Dane from the milk bank was there and Ava a "Breastfed Hoosier" shirt. He said we've earned it since I've donated about 21 gallons! The breastfeeding community is fairly small, but active in Indiana so it was fun to meet other like-minded mothers. I'm very proud of what we've accomplished together since so many working moms wean much earlier than they intend. Our breastfeeding relationship is so special and worth protecting. I've talked to many moms (and dads) and they've shared the bond that they have experienced with their children through breastfeeding lasts a lifetime.
In March, I started the process to become a La Leche League Leader to help other moms and breastfeeding families. I should complete my training and preparations by December. Our group has 4 co-leaders and 4 more going through the process, but we have meetings and playgroups and a large group so having more leaders to share the burden is a great idea. I was really excited to go to the conference to learn information that would help me be more confident at helping other nursing mothers and to meet other leaders in our state.
The sessions on Friday were mainly a professional development day for lactation consultants, but LLL leaders and members are encouraged to attend. We had two major speakers, Marsha Walker and Dee Kassing, who have decades of experiences of helping breastfeeding families. Marsha Walker talked about the alarming rates and consequences of formula supplementation at hospitals and Dee Kassing talked about how to work with pumping moms, proper flange fitting, and adoptive breastfeeding.
On Saturday we breakout sessions and I learned about baby wearing, marriage relationship advice, child development, and breastfeeding information.
Here are some things that I learned at the conference that I wanted to pass along to other breastfeeding mothers.
- If you want to succeed at breastfeeding, skip the formula samples at the hospital and refuse supplementation at the hospital. According to Walker, a likely predictor of exclusive breastfeeding at 1-year is to get a good start at the hospital with lots of instances of breastfeeding, a good experience, and refusing formula.
- Breastfed babies develop 30% more lung capacity than exclusively bottle fed babies (no matter formula or breastmilk) since nursing requires more work for the baby. Bottles so easy for babies that they don't develop. I heard about breastfed babies with stronger jaw development, but never about the lung capacity. I wonder if my asthma would be better if I had been breastfed as an infant.
- To bring a mother's milk supply in and the baby is having difficulty draining the breast, it's best to use a hospital grade pump. This usually takes about 2-6 weeks for a mother to achieve her highest milk supply.
- Personal breast pumps are good for 1-year, 1-baby and for maintaining a mother's milk supply. I thought it was so interesting because I think many mothers don't know about this and they assume their pump from their previous child is still good to use for subsequent babies. But they start to pump less. It turns out that the pump may sound just fine, but they are not as effective.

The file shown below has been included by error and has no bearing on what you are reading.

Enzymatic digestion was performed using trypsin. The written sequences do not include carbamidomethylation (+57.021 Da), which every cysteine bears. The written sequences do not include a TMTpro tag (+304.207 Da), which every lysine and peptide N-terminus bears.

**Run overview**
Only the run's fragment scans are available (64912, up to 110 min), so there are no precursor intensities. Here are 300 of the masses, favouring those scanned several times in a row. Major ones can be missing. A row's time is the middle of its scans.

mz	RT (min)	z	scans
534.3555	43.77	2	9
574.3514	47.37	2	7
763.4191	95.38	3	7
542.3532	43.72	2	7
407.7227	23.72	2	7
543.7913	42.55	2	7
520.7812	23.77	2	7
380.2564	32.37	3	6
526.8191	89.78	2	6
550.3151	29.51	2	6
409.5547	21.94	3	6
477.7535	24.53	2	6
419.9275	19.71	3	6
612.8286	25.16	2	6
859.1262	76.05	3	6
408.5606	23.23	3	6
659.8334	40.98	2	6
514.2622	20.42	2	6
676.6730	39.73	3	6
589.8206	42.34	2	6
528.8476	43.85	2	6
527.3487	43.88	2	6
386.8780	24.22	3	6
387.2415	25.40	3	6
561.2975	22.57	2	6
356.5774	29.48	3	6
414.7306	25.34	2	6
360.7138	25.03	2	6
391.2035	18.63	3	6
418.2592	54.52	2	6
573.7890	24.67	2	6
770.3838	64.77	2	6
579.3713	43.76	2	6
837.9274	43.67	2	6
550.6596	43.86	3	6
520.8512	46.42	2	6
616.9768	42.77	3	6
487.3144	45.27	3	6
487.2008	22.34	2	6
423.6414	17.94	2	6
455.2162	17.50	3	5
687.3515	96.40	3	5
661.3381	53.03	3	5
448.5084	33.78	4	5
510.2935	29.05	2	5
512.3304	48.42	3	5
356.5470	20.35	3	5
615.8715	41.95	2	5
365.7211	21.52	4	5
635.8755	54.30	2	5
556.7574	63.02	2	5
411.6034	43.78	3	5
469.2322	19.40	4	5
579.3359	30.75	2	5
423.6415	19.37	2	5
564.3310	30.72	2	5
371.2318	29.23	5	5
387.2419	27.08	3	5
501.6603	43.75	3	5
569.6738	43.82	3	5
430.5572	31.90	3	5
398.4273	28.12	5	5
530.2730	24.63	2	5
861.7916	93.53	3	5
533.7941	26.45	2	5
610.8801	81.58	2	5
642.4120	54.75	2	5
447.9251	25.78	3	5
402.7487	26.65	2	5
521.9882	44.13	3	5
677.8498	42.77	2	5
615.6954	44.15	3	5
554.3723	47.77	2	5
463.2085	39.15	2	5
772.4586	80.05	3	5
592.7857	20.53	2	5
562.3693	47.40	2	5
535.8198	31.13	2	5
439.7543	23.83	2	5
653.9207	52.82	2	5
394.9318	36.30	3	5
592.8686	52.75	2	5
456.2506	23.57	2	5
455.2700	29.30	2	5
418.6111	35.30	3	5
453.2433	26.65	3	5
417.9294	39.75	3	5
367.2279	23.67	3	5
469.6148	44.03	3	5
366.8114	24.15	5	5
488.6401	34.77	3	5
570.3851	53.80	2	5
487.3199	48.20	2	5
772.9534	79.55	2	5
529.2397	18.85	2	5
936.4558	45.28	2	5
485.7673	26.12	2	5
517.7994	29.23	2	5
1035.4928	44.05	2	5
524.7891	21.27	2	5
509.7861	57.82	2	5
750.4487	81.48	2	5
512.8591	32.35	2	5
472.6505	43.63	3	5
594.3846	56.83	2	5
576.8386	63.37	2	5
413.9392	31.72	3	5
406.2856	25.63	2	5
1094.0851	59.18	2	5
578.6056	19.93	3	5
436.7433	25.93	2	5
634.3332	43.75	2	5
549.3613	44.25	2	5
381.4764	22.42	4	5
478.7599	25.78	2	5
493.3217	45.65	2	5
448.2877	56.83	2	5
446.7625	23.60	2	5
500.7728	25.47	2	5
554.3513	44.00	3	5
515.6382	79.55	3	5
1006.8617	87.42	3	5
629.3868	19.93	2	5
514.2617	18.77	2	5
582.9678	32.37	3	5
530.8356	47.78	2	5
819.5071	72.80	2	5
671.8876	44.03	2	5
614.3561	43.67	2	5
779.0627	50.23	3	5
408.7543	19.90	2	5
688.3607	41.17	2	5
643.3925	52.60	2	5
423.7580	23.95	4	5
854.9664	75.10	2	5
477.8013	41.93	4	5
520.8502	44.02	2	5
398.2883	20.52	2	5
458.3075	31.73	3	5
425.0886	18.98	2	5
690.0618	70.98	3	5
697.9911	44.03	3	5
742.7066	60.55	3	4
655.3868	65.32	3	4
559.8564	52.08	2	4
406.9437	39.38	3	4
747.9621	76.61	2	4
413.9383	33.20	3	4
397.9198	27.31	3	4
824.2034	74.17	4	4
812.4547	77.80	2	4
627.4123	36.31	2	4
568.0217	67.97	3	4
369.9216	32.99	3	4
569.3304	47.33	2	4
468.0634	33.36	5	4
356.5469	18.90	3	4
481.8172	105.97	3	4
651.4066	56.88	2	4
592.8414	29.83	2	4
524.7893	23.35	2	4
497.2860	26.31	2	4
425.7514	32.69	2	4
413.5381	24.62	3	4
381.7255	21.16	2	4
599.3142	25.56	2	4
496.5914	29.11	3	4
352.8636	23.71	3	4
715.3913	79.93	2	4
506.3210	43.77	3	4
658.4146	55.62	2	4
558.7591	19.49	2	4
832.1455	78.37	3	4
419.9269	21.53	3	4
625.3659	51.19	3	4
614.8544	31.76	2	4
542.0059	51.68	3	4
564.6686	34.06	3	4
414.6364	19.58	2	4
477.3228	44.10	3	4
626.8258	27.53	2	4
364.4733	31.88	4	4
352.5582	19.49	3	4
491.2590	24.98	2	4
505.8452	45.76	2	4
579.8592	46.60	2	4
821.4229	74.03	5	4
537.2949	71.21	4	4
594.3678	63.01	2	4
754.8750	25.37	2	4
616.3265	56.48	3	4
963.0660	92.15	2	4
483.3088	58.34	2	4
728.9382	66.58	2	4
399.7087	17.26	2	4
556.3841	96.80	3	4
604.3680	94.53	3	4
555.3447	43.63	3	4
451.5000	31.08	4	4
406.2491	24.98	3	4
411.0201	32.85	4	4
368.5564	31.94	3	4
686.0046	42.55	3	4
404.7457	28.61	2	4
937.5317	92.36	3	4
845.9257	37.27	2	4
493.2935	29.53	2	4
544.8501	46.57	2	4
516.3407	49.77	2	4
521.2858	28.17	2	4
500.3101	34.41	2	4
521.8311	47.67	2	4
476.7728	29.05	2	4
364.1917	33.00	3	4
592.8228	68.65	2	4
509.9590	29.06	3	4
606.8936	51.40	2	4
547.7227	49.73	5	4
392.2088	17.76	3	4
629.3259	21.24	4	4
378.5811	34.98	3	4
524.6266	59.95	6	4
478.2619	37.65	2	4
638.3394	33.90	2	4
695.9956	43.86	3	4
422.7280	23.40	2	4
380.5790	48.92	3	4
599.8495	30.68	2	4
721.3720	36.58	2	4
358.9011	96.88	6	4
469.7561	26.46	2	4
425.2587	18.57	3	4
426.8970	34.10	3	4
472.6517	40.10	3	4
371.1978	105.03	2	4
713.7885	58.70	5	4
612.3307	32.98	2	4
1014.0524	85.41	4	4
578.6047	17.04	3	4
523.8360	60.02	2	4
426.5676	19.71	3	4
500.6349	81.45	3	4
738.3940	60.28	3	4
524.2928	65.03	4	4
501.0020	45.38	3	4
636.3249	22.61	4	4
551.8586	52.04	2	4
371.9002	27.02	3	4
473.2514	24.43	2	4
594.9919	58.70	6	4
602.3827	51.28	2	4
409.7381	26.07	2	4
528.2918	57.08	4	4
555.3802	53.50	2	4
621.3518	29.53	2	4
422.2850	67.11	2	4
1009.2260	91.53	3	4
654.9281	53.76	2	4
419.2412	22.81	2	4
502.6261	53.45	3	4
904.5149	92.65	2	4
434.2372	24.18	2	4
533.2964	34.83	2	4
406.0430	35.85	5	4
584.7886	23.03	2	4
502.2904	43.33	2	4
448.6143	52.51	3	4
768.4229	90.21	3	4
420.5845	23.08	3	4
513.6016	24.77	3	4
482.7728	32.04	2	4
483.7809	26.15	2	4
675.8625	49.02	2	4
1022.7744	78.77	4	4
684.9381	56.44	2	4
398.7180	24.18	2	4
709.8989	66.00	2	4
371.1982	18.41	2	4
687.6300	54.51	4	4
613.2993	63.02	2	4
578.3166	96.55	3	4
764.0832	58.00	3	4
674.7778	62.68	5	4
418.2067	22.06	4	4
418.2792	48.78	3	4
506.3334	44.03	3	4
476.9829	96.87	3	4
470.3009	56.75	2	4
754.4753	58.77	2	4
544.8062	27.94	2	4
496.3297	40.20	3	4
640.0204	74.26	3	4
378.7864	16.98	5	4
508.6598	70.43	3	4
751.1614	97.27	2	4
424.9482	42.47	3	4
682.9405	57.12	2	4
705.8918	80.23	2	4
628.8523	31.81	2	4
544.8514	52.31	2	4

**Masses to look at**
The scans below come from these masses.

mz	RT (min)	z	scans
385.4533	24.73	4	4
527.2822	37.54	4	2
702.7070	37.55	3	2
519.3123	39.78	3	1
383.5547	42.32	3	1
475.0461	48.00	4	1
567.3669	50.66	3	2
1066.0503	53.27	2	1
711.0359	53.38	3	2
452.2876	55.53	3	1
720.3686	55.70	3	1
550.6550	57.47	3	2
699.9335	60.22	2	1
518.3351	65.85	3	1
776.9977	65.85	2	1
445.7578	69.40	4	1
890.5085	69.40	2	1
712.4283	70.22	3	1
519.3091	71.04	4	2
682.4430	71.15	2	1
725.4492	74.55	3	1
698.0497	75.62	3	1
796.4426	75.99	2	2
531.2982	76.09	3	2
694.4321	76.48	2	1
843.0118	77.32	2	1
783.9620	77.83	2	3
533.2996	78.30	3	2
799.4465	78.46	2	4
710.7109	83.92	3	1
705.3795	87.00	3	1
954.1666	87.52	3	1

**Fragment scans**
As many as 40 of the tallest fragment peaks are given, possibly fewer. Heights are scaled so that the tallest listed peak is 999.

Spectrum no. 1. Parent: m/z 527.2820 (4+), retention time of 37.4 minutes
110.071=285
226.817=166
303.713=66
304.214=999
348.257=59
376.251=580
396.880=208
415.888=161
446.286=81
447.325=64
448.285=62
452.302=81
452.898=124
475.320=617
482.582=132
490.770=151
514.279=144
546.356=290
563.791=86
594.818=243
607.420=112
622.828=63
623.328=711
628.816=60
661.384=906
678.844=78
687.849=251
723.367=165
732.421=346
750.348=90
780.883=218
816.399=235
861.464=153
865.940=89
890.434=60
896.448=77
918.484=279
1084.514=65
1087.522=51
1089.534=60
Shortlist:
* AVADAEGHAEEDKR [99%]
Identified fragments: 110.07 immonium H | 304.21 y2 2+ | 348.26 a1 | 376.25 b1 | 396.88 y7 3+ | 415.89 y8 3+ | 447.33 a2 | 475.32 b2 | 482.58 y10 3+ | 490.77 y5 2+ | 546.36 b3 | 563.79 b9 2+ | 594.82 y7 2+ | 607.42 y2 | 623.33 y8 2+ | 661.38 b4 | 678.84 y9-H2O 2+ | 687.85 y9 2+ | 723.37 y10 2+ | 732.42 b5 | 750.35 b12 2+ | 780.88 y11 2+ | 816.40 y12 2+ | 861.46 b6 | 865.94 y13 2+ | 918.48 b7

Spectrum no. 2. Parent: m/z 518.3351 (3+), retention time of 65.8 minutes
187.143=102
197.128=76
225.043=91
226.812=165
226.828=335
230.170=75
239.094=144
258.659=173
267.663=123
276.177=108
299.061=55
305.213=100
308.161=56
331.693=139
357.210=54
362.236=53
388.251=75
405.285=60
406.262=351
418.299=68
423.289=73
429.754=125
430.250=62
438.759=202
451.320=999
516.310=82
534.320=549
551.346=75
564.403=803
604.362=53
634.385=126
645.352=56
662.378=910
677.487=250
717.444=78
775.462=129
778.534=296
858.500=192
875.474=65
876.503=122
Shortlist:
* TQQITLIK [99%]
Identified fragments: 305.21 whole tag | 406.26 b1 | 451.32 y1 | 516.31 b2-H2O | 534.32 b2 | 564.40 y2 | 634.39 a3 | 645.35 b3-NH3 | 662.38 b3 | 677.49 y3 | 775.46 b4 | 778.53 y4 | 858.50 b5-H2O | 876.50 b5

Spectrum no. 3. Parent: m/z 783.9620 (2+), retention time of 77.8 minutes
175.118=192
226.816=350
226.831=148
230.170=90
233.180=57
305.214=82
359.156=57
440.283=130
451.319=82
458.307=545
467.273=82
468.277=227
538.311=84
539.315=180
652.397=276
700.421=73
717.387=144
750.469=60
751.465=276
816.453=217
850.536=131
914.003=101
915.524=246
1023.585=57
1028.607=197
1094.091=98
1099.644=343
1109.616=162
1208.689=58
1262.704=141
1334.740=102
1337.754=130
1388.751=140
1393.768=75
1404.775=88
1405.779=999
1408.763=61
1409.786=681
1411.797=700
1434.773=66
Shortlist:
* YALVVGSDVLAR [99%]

- The Medela Pump In Style is much more effective than their Freestyle version, which is handsfree. Kassing said that she's seen many mothers experience lower supply due to the Freestyle pump. She recommends mothers use a pumping bra like Simple Wishes (check out my review) so that mothers can have hands free to do other things or do breast compressions.
- Breast pump cleaning: For Medela, remove the white membrane carefully by popping it out from the inside. If you have a full-term baby and not in the NICU, you don't have to clean your flanges more than once per 24 hour period and they do not have to be sterilized. Soapy warm water is fine. (I store my flanges in the refrigerator with my milk and they're warmed to room temperature in now time).
- The flanges that come standard (24mm in Medela) with the breast pump only fit 20% of mothers so it's important to be fitted by a International Board Certified Lactation Consultant. At the highest point of suck, your nipple should not touch the sides of the tunnel and about 1/2 inch of the areola should be pulled into the tunnel.
- If you have condensation in your tubing, it's likely your flanges are the wrong size.
- Adoptive breastfeeding through induced lactation: it's not about feeding the baby 100%, but more about establishing a breastfeeding relationship. Some mothers can exclusively supply milk, but it's not common. You can wait for the baby and then begin the lactation process. You should to pump 8-12 times per 24 hours (preferably by double pumping with a pumping bra so that you can also do breast compressions). Hormone treatment is not necessary, but may give a mother better results. According to Kassing, it takes about a month to produce the first drops of milk and another month to produce the mother's highest supply of milk.
- If a mother says "I'm going to try to breastfeed" it's a red flag. Breastfeeding in a bottle-fed culture takes perseverance and the lack of good breastfeeding information makes mothers second guess themselves. Marsha Walker made the point this weekend that most of the time mothers supplement with formula not by facts and science, but because of stories they hear! How scary! Supplementation is a slippery slope because your baby is getting calories from another source, which means you'll make less milk.
- In the marriage and relationships sessions, the counselor told us that there are two root emotions that drive human behavior: Fear and Love. He says that love actions can cancel the fear actions. This is important because when you introduce children into a marriage relationship it likely creates distance. So during the heat of an argument, a loving comment or action goes a long way. He suggested making time for each other and being creative with what works for you.